State legislators and advocates gathered at the state Capitol Tuesday rallying in support of increasing non-public school safety grant funding as lawmakers negotiate the state budget.

The program helps nonpublic schools acquire necessary safety and security equipment.

While funding is included in the executive budget and the Assembly one-house, the state Senate is proposing the highest funding at $90 million. Last year, the number stood at $45 million.

The push is gathering significant support amid a spike in hate crimes stemming from the Israel Hamas War. A wide range of advocates say with the increased threat of attacks and extremist hate-crimes against both Jewish and Muslim communities, they hope doubling the funding available will protect students and make them feel safe at school.

Maury Litwack is CEO of advocacy organization the Teach Coalition. They fight for fair government funding for Jewish day schools and yeshivot, but Litwack says they serve as an advocate for nonpublic schools in general.

“No one should be deterred from practicing their faith, yet too many Jewish and Islamic students hide their faith, too many parents fear for their child’s safety,” he said.

The push to double funding comes at a time when he told Spectrum News 1 that spike in hate crimes is putting those schools in an impossible position.

“We need the government to be responsible for it because right now your schools are making difficult choices, which is do they pay for a security guard, an elective, an additional teacher, a fence, a camera?” he said.

Leading the charge in the state Legislature is Deputy Senate Majority Leader Michael Gianaris.

He said at a time of extreme division, the effort has brought people together.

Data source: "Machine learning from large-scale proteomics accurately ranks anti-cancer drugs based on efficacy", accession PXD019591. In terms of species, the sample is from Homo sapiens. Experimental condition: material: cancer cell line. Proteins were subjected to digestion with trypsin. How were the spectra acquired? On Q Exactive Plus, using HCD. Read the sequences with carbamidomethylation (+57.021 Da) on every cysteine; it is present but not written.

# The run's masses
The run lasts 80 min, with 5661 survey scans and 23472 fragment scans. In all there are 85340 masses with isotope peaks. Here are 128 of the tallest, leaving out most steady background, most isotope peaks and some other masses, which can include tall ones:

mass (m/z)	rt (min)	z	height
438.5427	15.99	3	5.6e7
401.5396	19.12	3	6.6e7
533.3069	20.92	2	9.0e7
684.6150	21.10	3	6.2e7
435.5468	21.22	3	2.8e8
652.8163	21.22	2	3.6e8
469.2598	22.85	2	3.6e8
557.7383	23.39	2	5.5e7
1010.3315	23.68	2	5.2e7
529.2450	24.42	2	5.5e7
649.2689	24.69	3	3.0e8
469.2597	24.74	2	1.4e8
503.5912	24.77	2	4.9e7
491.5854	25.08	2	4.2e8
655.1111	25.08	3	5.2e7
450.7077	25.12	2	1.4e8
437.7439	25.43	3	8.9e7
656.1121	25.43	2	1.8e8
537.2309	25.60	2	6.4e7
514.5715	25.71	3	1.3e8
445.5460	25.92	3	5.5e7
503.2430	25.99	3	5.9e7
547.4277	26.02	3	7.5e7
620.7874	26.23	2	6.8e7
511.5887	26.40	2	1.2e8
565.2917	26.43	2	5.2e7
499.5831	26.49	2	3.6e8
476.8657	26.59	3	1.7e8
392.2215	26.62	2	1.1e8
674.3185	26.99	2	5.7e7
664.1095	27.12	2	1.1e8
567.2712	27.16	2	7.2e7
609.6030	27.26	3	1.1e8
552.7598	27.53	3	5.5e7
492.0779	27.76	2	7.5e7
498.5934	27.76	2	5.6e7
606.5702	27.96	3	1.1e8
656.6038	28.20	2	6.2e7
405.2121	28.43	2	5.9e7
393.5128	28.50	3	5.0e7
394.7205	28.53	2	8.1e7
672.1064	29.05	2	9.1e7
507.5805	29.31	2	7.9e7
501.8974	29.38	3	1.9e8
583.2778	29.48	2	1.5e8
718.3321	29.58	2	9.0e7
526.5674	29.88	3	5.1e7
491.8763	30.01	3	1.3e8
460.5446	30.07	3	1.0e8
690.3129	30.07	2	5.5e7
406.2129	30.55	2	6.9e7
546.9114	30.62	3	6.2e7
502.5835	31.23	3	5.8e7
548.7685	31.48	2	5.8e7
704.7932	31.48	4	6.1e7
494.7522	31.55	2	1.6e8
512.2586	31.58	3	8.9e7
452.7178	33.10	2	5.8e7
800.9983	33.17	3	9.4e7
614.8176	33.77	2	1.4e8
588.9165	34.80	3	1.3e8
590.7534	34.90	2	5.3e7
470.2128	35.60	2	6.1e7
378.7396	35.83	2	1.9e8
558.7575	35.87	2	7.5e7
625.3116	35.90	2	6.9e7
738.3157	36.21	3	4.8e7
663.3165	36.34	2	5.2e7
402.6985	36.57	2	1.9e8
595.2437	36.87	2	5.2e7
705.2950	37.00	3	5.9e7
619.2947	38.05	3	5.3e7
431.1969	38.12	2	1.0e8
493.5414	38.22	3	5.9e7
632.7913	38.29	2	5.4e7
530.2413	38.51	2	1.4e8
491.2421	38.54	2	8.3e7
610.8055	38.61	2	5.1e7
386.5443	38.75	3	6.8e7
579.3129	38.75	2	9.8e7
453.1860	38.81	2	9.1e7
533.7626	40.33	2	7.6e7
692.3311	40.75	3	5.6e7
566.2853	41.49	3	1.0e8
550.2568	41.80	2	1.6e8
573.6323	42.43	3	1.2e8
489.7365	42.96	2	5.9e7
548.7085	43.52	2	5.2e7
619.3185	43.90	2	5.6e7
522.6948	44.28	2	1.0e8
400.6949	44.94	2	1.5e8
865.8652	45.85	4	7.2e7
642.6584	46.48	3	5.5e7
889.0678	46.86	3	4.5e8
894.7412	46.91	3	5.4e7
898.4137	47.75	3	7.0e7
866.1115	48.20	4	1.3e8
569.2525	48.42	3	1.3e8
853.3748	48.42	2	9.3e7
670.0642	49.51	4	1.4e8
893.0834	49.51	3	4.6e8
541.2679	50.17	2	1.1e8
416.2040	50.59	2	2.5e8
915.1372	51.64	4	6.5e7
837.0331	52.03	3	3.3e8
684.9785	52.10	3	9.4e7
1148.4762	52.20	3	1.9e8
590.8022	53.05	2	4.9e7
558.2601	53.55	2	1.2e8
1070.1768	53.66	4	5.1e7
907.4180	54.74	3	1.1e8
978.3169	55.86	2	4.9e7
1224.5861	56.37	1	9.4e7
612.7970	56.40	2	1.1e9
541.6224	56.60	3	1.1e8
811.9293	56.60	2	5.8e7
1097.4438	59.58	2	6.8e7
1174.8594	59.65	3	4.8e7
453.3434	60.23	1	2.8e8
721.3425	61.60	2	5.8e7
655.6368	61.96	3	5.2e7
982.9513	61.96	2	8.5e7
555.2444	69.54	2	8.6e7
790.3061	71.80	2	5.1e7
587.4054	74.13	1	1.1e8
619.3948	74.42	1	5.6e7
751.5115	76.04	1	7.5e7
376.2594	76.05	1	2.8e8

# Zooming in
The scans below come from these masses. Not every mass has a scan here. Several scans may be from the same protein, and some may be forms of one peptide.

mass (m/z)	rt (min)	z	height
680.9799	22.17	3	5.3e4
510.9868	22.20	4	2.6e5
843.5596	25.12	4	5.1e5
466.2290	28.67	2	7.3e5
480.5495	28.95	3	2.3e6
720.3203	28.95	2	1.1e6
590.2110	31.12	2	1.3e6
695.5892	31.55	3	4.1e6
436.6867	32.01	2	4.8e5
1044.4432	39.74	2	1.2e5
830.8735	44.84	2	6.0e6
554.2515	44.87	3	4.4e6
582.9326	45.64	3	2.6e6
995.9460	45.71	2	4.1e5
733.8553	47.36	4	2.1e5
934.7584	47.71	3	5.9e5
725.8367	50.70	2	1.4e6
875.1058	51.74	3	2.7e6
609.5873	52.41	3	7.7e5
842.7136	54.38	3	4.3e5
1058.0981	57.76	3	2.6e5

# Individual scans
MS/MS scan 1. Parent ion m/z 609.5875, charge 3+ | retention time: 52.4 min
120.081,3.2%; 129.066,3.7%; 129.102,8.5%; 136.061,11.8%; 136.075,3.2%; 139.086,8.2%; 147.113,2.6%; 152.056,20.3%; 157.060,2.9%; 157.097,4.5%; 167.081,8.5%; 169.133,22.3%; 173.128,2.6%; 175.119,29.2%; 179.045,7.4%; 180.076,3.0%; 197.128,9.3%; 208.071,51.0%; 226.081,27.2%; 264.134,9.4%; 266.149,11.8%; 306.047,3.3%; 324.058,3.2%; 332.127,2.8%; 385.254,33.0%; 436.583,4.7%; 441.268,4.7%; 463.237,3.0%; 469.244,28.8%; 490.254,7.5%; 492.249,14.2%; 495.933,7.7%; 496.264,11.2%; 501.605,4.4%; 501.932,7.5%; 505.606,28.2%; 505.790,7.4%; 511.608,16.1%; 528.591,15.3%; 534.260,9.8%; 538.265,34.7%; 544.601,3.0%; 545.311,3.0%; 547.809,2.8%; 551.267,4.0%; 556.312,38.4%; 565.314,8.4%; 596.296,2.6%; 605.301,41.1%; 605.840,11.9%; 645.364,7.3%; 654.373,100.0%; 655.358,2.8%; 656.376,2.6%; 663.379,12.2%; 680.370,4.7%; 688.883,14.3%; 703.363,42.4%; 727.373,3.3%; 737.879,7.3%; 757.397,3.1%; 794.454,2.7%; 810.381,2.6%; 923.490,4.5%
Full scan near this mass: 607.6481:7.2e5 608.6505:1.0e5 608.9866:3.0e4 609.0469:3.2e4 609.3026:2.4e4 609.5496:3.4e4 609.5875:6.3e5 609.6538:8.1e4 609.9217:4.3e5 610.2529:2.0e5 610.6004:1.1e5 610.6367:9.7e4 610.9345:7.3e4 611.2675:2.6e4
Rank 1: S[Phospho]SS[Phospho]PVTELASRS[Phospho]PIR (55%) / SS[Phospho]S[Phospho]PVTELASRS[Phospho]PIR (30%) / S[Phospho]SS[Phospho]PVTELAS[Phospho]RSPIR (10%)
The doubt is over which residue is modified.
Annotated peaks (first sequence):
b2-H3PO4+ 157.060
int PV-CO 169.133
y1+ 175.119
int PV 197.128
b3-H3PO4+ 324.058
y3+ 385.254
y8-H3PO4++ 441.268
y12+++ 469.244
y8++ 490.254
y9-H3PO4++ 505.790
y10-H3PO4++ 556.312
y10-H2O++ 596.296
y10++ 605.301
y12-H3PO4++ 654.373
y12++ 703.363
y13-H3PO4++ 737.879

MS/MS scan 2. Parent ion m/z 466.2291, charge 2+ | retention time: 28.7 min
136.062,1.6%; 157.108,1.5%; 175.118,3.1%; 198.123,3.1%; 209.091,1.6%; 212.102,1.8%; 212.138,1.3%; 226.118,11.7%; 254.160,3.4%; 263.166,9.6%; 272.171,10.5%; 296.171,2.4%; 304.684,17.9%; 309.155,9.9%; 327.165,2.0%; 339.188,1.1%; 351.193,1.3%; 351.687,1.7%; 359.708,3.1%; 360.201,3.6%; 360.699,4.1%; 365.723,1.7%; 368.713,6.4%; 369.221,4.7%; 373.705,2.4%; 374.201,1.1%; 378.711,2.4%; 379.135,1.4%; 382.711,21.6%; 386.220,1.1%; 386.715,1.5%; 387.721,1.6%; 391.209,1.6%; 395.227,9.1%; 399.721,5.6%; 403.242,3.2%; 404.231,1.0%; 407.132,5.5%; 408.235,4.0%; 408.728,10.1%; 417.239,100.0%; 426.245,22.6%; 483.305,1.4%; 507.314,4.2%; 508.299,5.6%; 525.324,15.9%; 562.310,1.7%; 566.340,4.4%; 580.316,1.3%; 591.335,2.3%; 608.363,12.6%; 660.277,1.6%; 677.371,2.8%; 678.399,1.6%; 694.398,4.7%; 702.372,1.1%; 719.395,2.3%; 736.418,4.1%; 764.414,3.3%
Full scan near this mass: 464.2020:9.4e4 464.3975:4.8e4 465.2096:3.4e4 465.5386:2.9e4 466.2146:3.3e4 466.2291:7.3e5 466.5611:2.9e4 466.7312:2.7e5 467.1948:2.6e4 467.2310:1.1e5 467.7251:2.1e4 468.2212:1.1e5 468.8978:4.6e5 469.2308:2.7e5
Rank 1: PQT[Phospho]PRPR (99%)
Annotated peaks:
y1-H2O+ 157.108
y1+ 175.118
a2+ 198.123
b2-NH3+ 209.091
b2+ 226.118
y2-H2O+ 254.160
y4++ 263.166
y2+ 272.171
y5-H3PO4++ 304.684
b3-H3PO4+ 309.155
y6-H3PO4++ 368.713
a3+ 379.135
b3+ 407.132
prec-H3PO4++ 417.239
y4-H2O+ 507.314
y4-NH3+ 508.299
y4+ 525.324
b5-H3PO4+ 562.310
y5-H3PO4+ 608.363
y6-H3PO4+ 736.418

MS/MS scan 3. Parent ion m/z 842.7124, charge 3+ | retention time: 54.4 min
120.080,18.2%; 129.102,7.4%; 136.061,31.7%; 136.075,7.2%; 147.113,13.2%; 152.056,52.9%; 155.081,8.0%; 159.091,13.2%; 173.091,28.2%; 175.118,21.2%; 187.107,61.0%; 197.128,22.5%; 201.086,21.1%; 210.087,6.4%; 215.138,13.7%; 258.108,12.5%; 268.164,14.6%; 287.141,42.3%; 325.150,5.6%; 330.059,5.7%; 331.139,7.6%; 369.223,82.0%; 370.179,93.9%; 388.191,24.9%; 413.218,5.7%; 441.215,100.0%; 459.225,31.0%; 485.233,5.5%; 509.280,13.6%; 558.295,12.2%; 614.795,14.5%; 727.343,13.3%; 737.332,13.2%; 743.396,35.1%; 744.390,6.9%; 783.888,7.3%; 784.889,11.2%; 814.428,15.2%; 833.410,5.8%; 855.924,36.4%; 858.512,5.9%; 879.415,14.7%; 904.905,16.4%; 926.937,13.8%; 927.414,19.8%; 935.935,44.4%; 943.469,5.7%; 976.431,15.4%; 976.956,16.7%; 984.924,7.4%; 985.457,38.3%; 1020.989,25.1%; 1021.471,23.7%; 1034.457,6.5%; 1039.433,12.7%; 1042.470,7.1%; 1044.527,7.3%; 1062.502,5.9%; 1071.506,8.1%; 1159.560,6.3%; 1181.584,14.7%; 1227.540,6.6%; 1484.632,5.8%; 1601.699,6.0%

“We had leaders of the Jewish community, the Muslim community, Catholic representation there as well,” he said. “What we heard from all of them is they needed help securing their schools from potential hate crimes.”

He explained the additional $45 million he is asking for would augment a program that already exists, and would go toward a variety of services, some not covered in other safety grant programs. That includes additional security guards.

“It can go toward security guards, hardening the buildings, providing additional alarms, hardening the windows,” he said. “There is a number of other security type measures that could be funded.”

Assembly Minority Leader Will Barclay pledged his conference's backing for increased security funding, but accused Democrats of fostering an environment that made such funding necessary.

“I don’t know about the exact dollar amount, but we should be able to send our children to school safely,” he said. “I could get into problems we have with law enforcement and my colleagues across the aisle being soft on crime, but whatever amount would do to make sure our children can go to school safely, I support.”

Despite the inherent politics of Albany, Litwack stresses that bipartisan support as well as collaborations across faiths should send a clear message as negotiations get underway ahead of the April 1 budget deadline.

“In times of division the Jewish community, the Islamic community, the Catholic community, the Christian community are coming together,” he said. “Students cannot learn in an environment in which they are afraid.”